UNICEF Ethiopia Humanitarian Situation Report #10

UNICEF Ethiopia Humanitarian Situation Report #10 – Reporting Period: 21 June – 5 July 2017

UNICEF Ethiopia

Highlights

  • Acute watery diarrhoea (AWD) continues to be reported in Amhara, Oromia and Somali regions although with a decreasing incidence rate.
  • The National Disaster Risk Management Commission (NDRMC) issued its first Flood Alert of 2017 on 26 June identifying woredas in 43 zones and three towns that are at risk of flooding. The Alert identified specific flood risks according to region and recommended preparedness actions including prepositioning of food and non-food items, disease surveillance among other measures.
  • Since January 2017, mobile health and nutrition teams (MHNTs) deployed by the Afar and Somali Regional Health Bureaus, with UNICEF support, have provided 194,062 people with medical services and treatment. Of these, 78,022 (40 per cent) are children under five years of age.
  • UNICEF supported the rehabilitation and maintenance of 23 water supply systems in Oromia and Somali regions, providing 59,000 people with access to safe water.
  • There is likely to be an increase in people facing critical food shortages from the end of July 2017 onwards due to a projected food pipeline break. This comes at a time when the country moves into the July to September lean season.

Situation Overview and Humanitarian Needs

At least 7.8 million people could face critical food shortages from the end of July 2017 onwards due to a projected food pipeline break. This comes at a time when the country moves into the lean season (July to September) and when the southern and south-eastern regions of the country, already affected by drought, are reporting increasing malnutrition rates. Preliminary findings from the Belg assessment also indicate that there is likely to be an increase in the number of people requiring food assistance for the remainder of the year.

Although water availability has improved in many parts of the country following seasonal rains, the rains were not adequate to replenish water sources in the pastoral and lowland areas of southern and south-eastern parts of the country, and water scarcity remains a challenge. Data from the recent multi-agency Belg assessment indicates that there is still need for emergency water supply, particularly in Somali and Afar regions and lowland areas of Oromia and SNNP regions.

Based on the National Meteorological Agency’s outlook for the kiremt season of 2017, which indicates an increased likelihood of normal to above normal rainfall over northwestern, western, southwestern and central regions, the NDRMC issued a Flood Alert on 26 June 2017. The Alert identifies woredas in 48 out of 63 zones and three towns across all regions that are at risk of flooding and recommends preparedness actions to mitigate the impact, including the reinforcement of flood protection structures in at risk areas, strengthened community mobilization and sensitization and dissemination of early warning information. Pre-positioning of food and non-food items for rapid response and surveillance of communicable diseases is also recommended.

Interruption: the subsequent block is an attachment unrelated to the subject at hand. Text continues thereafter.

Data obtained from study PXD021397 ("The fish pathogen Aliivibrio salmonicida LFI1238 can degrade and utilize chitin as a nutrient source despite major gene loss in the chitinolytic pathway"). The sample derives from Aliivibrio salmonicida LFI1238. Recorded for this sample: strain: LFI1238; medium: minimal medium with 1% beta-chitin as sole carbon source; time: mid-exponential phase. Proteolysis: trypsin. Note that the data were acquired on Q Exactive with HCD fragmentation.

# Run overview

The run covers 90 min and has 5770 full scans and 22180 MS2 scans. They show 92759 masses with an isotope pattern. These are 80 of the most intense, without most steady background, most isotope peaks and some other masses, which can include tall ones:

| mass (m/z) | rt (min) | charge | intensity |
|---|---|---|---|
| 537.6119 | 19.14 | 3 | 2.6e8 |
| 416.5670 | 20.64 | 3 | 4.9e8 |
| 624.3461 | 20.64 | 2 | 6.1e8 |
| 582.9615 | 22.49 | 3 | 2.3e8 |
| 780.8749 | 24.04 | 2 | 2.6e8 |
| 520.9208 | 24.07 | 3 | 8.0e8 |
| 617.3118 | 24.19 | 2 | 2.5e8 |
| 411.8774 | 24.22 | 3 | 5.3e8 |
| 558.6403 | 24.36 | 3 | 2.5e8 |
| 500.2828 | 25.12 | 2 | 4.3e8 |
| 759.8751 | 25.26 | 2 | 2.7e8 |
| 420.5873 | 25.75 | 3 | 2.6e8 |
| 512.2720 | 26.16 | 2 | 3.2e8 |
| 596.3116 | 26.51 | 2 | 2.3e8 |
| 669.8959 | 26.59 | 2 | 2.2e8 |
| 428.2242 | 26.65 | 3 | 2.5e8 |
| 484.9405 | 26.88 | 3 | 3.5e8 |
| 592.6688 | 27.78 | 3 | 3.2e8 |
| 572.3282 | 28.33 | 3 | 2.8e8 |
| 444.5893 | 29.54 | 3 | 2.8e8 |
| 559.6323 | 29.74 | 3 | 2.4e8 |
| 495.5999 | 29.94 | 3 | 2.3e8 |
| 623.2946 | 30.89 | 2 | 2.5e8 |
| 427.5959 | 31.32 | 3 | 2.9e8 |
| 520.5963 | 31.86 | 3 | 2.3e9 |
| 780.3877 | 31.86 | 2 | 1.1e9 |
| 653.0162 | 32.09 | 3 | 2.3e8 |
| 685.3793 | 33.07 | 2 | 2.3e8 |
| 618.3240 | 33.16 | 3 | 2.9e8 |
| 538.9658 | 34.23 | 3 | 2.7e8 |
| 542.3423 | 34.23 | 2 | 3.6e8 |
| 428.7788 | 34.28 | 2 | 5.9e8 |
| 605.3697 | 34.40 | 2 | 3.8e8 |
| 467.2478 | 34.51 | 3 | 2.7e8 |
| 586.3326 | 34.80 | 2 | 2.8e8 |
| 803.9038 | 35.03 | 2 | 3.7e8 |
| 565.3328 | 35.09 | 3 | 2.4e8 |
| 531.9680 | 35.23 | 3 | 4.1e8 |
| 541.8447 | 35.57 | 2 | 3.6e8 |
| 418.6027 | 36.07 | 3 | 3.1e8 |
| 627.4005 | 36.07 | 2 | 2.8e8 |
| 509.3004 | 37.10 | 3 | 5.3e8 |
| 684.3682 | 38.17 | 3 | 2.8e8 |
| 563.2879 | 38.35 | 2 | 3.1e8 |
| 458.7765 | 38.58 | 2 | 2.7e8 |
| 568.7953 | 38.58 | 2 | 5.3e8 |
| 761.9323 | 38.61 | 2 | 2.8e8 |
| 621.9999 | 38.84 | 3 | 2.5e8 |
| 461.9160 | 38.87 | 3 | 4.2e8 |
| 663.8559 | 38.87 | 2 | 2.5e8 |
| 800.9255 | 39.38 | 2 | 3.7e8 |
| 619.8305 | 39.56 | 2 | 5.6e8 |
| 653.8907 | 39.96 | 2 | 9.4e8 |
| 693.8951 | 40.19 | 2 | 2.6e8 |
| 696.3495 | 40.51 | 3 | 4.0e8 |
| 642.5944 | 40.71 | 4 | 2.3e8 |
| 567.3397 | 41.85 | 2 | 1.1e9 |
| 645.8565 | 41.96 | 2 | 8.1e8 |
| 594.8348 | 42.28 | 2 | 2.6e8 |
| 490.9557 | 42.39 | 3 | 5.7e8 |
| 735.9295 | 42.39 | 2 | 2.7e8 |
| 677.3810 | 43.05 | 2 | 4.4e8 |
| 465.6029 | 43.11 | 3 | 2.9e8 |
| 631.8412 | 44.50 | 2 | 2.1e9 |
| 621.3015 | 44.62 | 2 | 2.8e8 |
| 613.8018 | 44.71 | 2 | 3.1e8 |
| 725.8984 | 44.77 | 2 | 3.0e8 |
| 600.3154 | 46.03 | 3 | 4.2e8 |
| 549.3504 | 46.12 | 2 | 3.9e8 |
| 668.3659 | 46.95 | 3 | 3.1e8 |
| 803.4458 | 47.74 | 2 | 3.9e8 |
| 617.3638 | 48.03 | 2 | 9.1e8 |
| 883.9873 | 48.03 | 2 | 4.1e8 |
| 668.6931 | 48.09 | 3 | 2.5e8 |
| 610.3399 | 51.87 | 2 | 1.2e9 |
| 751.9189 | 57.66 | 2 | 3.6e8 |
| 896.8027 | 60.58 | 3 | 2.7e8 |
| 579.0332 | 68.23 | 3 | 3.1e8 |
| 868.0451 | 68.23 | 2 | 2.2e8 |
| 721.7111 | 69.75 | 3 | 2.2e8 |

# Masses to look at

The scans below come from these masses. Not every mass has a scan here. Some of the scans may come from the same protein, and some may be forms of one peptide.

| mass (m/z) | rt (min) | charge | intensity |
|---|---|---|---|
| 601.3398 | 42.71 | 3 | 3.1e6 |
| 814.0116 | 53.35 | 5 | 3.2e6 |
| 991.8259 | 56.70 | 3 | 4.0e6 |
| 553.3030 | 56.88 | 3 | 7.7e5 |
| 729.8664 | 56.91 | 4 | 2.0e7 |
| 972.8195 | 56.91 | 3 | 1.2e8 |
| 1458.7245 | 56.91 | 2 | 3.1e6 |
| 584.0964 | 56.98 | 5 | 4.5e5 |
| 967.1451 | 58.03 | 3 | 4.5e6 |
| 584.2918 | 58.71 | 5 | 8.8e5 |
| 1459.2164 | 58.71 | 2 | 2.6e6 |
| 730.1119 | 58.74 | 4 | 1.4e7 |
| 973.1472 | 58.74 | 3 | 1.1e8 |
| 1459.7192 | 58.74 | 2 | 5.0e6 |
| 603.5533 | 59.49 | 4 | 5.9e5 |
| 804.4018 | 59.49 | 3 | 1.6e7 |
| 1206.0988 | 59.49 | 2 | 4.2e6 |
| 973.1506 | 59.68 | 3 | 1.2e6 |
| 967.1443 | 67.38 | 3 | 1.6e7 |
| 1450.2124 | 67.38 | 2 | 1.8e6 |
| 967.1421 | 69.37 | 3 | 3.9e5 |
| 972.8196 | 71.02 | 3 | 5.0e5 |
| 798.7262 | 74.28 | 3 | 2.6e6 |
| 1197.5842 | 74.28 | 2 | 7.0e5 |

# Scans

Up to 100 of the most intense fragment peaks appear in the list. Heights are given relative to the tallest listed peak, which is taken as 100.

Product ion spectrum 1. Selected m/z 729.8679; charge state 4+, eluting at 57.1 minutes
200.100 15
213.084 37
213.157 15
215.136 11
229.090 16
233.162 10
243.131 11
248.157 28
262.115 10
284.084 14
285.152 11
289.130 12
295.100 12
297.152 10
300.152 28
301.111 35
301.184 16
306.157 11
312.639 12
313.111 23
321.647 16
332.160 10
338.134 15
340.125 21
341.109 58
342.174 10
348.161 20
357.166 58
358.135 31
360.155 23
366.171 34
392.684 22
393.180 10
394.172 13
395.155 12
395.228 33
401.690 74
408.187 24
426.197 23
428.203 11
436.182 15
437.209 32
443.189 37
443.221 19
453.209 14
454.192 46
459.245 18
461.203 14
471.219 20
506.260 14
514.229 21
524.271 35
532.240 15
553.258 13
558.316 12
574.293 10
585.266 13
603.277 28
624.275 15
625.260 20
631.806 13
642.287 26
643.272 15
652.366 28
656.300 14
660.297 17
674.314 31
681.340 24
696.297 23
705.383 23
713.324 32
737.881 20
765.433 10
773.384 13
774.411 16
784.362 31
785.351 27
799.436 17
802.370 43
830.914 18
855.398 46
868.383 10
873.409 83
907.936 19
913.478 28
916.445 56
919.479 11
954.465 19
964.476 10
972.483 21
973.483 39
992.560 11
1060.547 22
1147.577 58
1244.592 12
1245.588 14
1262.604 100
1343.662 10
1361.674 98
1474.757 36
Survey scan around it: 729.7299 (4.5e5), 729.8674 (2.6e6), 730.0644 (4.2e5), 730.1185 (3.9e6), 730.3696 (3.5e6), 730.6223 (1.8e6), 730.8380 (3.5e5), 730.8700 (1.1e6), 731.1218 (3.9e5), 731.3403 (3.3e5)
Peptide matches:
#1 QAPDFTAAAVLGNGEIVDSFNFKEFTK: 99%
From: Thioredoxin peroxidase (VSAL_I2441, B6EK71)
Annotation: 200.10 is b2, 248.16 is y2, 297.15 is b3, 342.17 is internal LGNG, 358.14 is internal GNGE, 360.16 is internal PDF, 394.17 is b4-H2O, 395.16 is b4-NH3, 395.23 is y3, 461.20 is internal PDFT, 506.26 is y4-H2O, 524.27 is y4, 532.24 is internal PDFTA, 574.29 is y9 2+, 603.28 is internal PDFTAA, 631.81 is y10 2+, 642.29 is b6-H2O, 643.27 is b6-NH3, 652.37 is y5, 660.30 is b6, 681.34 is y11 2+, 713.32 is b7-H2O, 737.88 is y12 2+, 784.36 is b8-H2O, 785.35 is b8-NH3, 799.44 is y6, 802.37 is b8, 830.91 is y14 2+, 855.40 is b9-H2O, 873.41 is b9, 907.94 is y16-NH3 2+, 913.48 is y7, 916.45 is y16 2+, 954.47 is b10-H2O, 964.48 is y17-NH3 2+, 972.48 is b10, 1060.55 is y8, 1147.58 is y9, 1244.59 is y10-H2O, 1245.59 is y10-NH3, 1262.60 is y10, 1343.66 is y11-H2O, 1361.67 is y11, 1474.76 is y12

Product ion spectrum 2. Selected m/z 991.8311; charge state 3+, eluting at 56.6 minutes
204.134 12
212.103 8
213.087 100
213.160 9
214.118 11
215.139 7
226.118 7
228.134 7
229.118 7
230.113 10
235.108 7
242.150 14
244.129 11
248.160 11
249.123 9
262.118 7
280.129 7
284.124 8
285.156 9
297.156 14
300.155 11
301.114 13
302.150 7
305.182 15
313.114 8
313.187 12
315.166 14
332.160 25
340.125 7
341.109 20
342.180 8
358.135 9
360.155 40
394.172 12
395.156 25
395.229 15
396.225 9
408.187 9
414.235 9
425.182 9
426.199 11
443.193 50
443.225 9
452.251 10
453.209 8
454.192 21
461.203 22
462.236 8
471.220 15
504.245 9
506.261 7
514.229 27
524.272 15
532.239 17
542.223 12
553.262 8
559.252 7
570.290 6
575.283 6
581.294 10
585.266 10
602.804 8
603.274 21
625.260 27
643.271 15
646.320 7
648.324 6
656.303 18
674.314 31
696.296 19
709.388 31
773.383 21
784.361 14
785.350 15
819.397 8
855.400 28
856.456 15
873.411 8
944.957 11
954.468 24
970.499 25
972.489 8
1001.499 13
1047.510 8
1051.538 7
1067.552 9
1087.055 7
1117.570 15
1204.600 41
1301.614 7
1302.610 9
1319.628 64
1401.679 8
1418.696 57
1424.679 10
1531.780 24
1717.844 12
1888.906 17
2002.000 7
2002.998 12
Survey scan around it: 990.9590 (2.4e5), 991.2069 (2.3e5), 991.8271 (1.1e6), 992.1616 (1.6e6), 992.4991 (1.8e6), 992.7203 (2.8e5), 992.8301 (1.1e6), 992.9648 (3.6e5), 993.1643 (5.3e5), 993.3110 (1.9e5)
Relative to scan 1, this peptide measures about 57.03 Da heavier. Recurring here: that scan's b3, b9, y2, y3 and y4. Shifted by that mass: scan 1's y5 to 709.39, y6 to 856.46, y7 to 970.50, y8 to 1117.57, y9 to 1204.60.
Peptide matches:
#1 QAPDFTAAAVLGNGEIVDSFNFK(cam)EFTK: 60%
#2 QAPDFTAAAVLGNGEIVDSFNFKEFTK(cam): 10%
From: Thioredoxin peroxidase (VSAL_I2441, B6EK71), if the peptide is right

Ethiopia is the second largest refugee-hosting country in Africa, with 838,722 registered refugees at the end of May 2017. On 23rd of June in Sherkole camp, Benishangul Gumuz, refugees protesting against reductions in food and cash assistance lead to 3 refugees being injured and attacks on Government and humanitarian property; resulting in damage to offices and vehicles. Targeted cuts are being rolled out across refugee camps as a result of limited availability of resources while continued advocacy and fundraising continues. The Administration for Refuges and Returnees Affairs (ARRA) and UNHCR are working with partners to reduce the risk of additional incidents.

The Ministry of Agriculture and FAO have identified a new infestation of Fall Army Worm in 35 zones across the country. The infestation has the potential to lead to significant crop losses if control measures are not sufficiently implemented.

The Kingdom of Saudi Arabia (KSA) extended its amnesty period for irregular migrant workers to leave the country voluntarily by one month, from 27th June 2017. The Ethiopian Embassy in KSA has issued travel documents to 106,000 Ethiopian migrants of which, 49,112 have been issued with exit visas/ travel permits. However, as of 25 June, only 24,216 returnees have arrived in Ethiopia. It is estimated that there are more than 500,000 irregular migrants in the KSA, of which half could potentially return to Ethiopia in the near future.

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